Yes, you can file a lawsuit against a GAL.  In fact, nothing prevents you from filing a lawsuit against anyone for any reason whatsoever.  However, whether that lawsuit will prevail or whether it might be dismissed is another issue entirely.  Over the years I have seen people make up fraudulent facts and then file lawsuits based on those facts purely to harass someone, even if they have to legal basis.  

The challenge in answering this question is that there are lawsuits are supposed to be based on facts applied to a "valid cause of action" that is recognized by law in order to have any chance of prevailing at all.  A lawsuit that is unsupported by the facts or for which there is no legally recognized cause of action typically will fail and will either be dismissed by the court or the court will enter a judgment in favor of the opposing party.

In the case of a lawsuit against a GAL, you will want to consider several things, 

1.  If you file a lawsuit against the GAL what do you expect to accomplish?

2.  Will filing the suit against the GAL make your position in the family court case worse?

3.  What are the facts that cause you to want to file suit against the GAL?

4.  What causes of action, if any, exist that could be filed against a GAL with the facts that you have?

5.  Did you challenge the GAL's report findings and recommendations in the Rhode Island Family Court before filing your lawsuit?  The family court is your first level of recourse if you do not approve of the investigation and/or recommendations.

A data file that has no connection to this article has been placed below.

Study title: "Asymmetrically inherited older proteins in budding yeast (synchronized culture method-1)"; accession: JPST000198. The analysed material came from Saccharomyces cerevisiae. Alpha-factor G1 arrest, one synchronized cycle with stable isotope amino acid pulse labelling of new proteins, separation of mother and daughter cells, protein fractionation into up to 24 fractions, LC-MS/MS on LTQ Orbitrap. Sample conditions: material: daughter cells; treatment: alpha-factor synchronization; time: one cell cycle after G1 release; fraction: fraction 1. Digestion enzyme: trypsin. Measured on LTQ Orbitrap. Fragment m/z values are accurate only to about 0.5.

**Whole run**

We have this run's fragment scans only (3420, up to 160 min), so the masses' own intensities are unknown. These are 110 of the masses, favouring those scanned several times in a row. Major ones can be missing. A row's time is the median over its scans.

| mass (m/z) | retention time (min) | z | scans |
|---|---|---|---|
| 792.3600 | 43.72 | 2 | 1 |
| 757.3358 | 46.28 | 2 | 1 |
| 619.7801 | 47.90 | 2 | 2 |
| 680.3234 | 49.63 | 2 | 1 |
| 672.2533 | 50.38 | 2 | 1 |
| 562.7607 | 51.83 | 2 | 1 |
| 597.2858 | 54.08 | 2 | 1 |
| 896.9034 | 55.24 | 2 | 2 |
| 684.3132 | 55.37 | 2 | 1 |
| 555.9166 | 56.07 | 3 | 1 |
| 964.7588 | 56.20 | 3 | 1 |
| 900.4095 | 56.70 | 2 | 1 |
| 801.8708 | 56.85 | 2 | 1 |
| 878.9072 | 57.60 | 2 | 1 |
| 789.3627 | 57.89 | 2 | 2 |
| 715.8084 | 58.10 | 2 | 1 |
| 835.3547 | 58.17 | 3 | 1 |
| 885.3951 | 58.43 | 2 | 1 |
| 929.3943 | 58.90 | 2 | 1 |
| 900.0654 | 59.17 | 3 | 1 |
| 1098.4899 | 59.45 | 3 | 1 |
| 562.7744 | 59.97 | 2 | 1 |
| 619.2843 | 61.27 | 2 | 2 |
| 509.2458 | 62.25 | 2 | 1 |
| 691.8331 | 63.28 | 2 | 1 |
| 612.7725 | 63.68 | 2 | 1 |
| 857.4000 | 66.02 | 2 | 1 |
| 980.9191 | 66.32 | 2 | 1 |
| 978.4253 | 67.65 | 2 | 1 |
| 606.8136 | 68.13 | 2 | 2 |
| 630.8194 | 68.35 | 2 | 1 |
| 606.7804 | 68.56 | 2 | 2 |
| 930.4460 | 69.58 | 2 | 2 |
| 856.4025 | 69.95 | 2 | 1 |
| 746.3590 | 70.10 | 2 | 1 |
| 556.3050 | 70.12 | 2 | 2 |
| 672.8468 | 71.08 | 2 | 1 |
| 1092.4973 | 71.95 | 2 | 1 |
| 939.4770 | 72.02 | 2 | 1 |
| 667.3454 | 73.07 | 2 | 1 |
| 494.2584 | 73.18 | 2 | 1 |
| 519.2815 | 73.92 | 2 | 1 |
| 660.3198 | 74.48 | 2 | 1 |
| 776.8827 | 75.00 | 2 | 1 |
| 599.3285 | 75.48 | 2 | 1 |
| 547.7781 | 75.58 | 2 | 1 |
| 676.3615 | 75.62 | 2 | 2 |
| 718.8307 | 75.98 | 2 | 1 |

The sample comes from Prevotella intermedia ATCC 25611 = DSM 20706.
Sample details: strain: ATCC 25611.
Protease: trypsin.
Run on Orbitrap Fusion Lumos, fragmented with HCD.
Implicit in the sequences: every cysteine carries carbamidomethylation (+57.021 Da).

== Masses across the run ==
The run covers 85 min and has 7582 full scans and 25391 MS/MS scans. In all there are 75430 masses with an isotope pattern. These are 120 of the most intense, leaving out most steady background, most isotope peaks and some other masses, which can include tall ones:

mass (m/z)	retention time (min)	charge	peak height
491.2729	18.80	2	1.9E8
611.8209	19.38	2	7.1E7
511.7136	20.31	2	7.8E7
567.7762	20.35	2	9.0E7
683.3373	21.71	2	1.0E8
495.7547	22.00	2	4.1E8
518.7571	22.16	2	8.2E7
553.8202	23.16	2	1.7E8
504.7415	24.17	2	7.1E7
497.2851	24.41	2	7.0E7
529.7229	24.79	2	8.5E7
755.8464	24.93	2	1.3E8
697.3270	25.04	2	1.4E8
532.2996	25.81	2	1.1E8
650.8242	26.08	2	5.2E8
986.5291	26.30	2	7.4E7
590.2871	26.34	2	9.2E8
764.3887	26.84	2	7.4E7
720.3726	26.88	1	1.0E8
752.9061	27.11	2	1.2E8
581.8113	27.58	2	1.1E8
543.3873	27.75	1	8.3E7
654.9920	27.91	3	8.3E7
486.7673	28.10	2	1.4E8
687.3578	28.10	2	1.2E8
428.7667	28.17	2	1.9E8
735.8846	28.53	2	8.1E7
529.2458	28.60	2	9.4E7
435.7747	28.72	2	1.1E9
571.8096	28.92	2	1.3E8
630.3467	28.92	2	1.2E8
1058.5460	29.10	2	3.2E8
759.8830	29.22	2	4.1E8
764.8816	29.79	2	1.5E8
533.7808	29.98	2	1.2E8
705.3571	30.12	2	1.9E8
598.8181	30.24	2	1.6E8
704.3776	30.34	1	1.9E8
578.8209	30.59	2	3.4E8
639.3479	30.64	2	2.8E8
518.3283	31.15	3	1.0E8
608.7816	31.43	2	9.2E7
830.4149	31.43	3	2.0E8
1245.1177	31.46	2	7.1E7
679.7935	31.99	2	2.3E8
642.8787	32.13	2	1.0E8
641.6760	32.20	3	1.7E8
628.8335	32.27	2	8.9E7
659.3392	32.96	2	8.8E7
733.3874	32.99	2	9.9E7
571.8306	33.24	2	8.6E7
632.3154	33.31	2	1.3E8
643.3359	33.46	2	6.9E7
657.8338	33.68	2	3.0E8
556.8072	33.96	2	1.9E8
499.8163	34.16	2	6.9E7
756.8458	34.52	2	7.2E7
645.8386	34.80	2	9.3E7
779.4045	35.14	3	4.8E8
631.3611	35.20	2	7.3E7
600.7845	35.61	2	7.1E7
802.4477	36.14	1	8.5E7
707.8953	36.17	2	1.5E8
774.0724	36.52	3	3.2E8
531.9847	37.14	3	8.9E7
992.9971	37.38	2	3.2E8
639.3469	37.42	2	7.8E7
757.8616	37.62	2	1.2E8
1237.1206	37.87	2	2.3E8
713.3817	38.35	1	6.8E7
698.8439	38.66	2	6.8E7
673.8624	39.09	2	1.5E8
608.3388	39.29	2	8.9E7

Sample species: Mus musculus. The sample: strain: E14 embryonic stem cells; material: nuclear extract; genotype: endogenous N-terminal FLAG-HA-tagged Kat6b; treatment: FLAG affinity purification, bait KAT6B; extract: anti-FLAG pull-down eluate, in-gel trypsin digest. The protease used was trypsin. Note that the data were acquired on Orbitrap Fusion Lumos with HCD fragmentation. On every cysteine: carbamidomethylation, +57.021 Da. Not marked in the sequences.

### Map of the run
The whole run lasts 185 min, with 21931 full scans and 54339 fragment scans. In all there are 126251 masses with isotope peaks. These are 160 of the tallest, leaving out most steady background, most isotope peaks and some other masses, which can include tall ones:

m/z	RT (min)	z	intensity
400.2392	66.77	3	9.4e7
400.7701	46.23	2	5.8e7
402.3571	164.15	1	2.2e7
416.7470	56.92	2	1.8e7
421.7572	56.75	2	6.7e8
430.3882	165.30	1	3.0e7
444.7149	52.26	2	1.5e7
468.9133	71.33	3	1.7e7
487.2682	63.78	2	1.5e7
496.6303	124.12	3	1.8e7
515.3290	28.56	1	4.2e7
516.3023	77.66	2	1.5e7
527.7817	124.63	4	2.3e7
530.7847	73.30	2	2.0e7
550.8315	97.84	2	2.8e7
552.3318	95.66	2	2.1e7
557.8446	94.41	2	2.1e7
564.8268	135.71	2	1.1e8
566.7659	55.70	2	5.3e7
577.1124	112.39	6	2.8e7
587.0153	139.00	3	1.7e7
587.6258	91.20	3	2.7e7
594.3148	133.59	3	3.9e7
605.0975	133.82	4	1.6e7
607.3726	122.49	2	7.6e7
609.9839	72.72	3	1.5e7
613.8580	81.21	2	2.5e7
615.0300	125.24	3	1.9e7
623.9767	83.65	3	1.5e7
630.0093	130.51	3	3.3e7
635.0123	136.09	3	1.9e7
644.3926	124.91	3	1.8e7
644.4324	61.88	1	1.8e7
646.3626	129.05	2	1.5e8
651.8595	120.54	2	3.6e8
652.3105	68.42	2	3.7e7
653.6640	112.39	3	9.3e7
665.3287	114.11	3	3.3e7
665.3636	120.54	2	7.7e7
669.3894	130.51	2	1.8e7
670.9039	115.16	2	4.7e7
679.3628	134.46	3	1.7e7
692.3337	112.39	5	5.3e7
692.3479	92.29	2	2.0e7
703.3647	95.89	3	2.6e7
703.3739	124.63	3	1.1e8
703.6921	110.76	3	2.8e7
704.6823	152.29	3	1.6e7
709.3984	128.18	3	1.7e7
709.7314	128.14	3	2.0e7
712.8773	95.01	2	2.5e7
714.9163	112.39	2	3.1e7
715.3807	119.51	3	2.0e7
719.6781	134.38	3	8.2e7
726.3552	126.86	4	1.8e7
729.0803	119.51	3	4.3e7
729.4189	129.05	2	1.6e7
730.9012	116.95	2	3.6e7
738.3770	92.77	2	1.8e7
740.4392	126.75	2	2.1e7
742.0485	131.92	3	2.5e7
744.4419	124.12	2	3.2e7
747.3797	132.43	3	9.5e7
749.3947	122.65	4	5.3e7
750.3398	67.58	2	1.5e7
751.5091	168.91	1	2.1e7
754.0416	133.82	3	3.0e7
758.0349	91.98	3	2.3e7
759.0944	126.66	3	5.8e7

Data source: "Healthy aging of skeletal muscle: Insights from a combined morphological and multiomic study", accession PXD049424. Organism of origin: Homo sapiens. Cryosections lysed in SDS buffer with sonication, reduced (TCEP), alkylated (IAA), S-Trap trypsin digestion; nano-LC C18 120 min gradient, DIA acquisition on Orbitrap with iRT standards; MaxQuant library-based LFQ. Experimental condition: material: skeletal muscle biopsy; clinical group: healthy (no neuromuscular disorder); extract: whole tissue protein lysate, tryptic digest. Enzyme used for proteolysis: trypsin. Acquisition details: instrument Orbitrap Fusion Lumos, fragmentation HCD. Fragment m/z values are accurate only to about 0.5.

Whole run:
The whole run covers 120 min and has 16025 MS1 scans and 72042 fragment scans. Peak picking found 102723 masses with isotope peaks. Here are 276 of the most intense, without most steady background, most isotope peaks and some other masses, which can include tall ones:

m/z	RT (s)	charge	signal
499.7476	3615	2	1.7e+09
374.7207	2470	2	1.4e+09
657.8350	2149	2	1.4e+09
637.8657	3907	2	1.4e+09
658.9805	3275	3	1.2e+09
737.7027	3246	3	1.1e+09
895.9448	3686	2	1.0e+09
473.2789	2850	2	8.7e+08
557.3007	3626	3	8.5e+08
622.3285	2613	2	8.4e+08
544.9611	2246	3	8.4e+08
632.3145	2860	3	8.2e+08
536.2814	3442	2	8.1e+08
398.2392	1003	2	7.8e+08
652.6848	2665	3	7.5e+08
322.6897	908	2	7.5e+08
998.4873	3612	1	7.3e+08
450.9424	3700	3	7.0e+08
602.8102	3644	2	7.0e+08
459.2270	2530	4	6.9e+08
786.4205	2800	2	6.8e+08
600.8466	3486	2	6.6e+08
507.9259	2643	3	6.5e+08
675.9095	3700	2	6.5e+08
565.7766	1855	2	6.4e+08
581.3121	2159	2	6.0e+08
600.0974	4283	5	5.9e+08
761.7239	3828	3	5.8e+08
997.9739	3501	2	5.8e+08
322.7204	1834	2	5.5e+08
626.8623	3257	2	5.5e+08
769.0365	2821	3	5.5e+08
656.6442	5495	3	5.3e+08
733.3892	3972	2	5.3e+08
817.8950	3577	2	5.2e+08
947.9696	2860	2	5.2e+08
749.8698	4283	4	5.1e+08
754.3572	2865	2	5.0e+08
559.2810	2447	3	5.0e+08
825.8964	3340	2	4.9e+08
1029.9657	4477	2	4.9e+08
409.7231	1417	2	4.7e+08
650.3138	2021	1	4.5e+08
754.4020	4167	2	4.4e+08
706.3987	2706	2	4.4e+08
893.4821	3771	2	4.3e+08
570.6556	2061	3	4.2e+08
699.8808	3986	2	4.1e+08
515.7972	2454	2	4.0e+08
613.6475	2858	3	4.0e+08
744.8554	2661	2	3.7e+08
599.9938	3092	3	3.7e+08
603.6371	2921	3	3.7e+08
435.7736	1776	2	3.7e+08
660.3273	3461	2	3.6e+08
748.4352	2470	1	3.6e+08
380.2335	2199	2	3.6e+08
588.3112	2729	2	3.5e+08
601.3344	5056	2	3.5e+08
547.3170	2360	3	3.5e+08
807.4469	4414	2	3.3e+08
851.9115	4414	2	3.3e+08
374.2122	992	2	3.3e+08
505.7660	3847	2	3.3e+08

6.  What defenses could a GAL assert in his or her defense that might cause your case to be dismissed or diminished?

Without knowing the facts that cause you to want to file your lawsuit, no attorney could determine whether or not you have a recognized cause of action against a GAL or whether those facts support any cause of action against the GAL. 

One legal factor to keep in mind and research before filing any action against a GAL is the concept of "judicial immunity."  Generally speaking, judicial immunity is the legal principle that judges, magistrates and others acting on behalf of a court should be (and often are) exempt from civil lawsuits if they are acting within the scope of their judicial duties. This principle exists because those acting in a judicial capacity could not theoretically do their jobs impartially and without undue influence from a party if they can be sued in civil court.

It is possible that a GAL by being appointed by a judge to assist the family court with an investigation and recommendations for the Court in best interests of a minor child or children may be considered as acting in a judicial or quasi-judicial capacity and he or she may be protected from civil suits by law.

Ultimately, be sure you understand all the consequences, repercussions and aspects of filing a civil suit against a GAL before you do so.  It could do considerably more harm than good.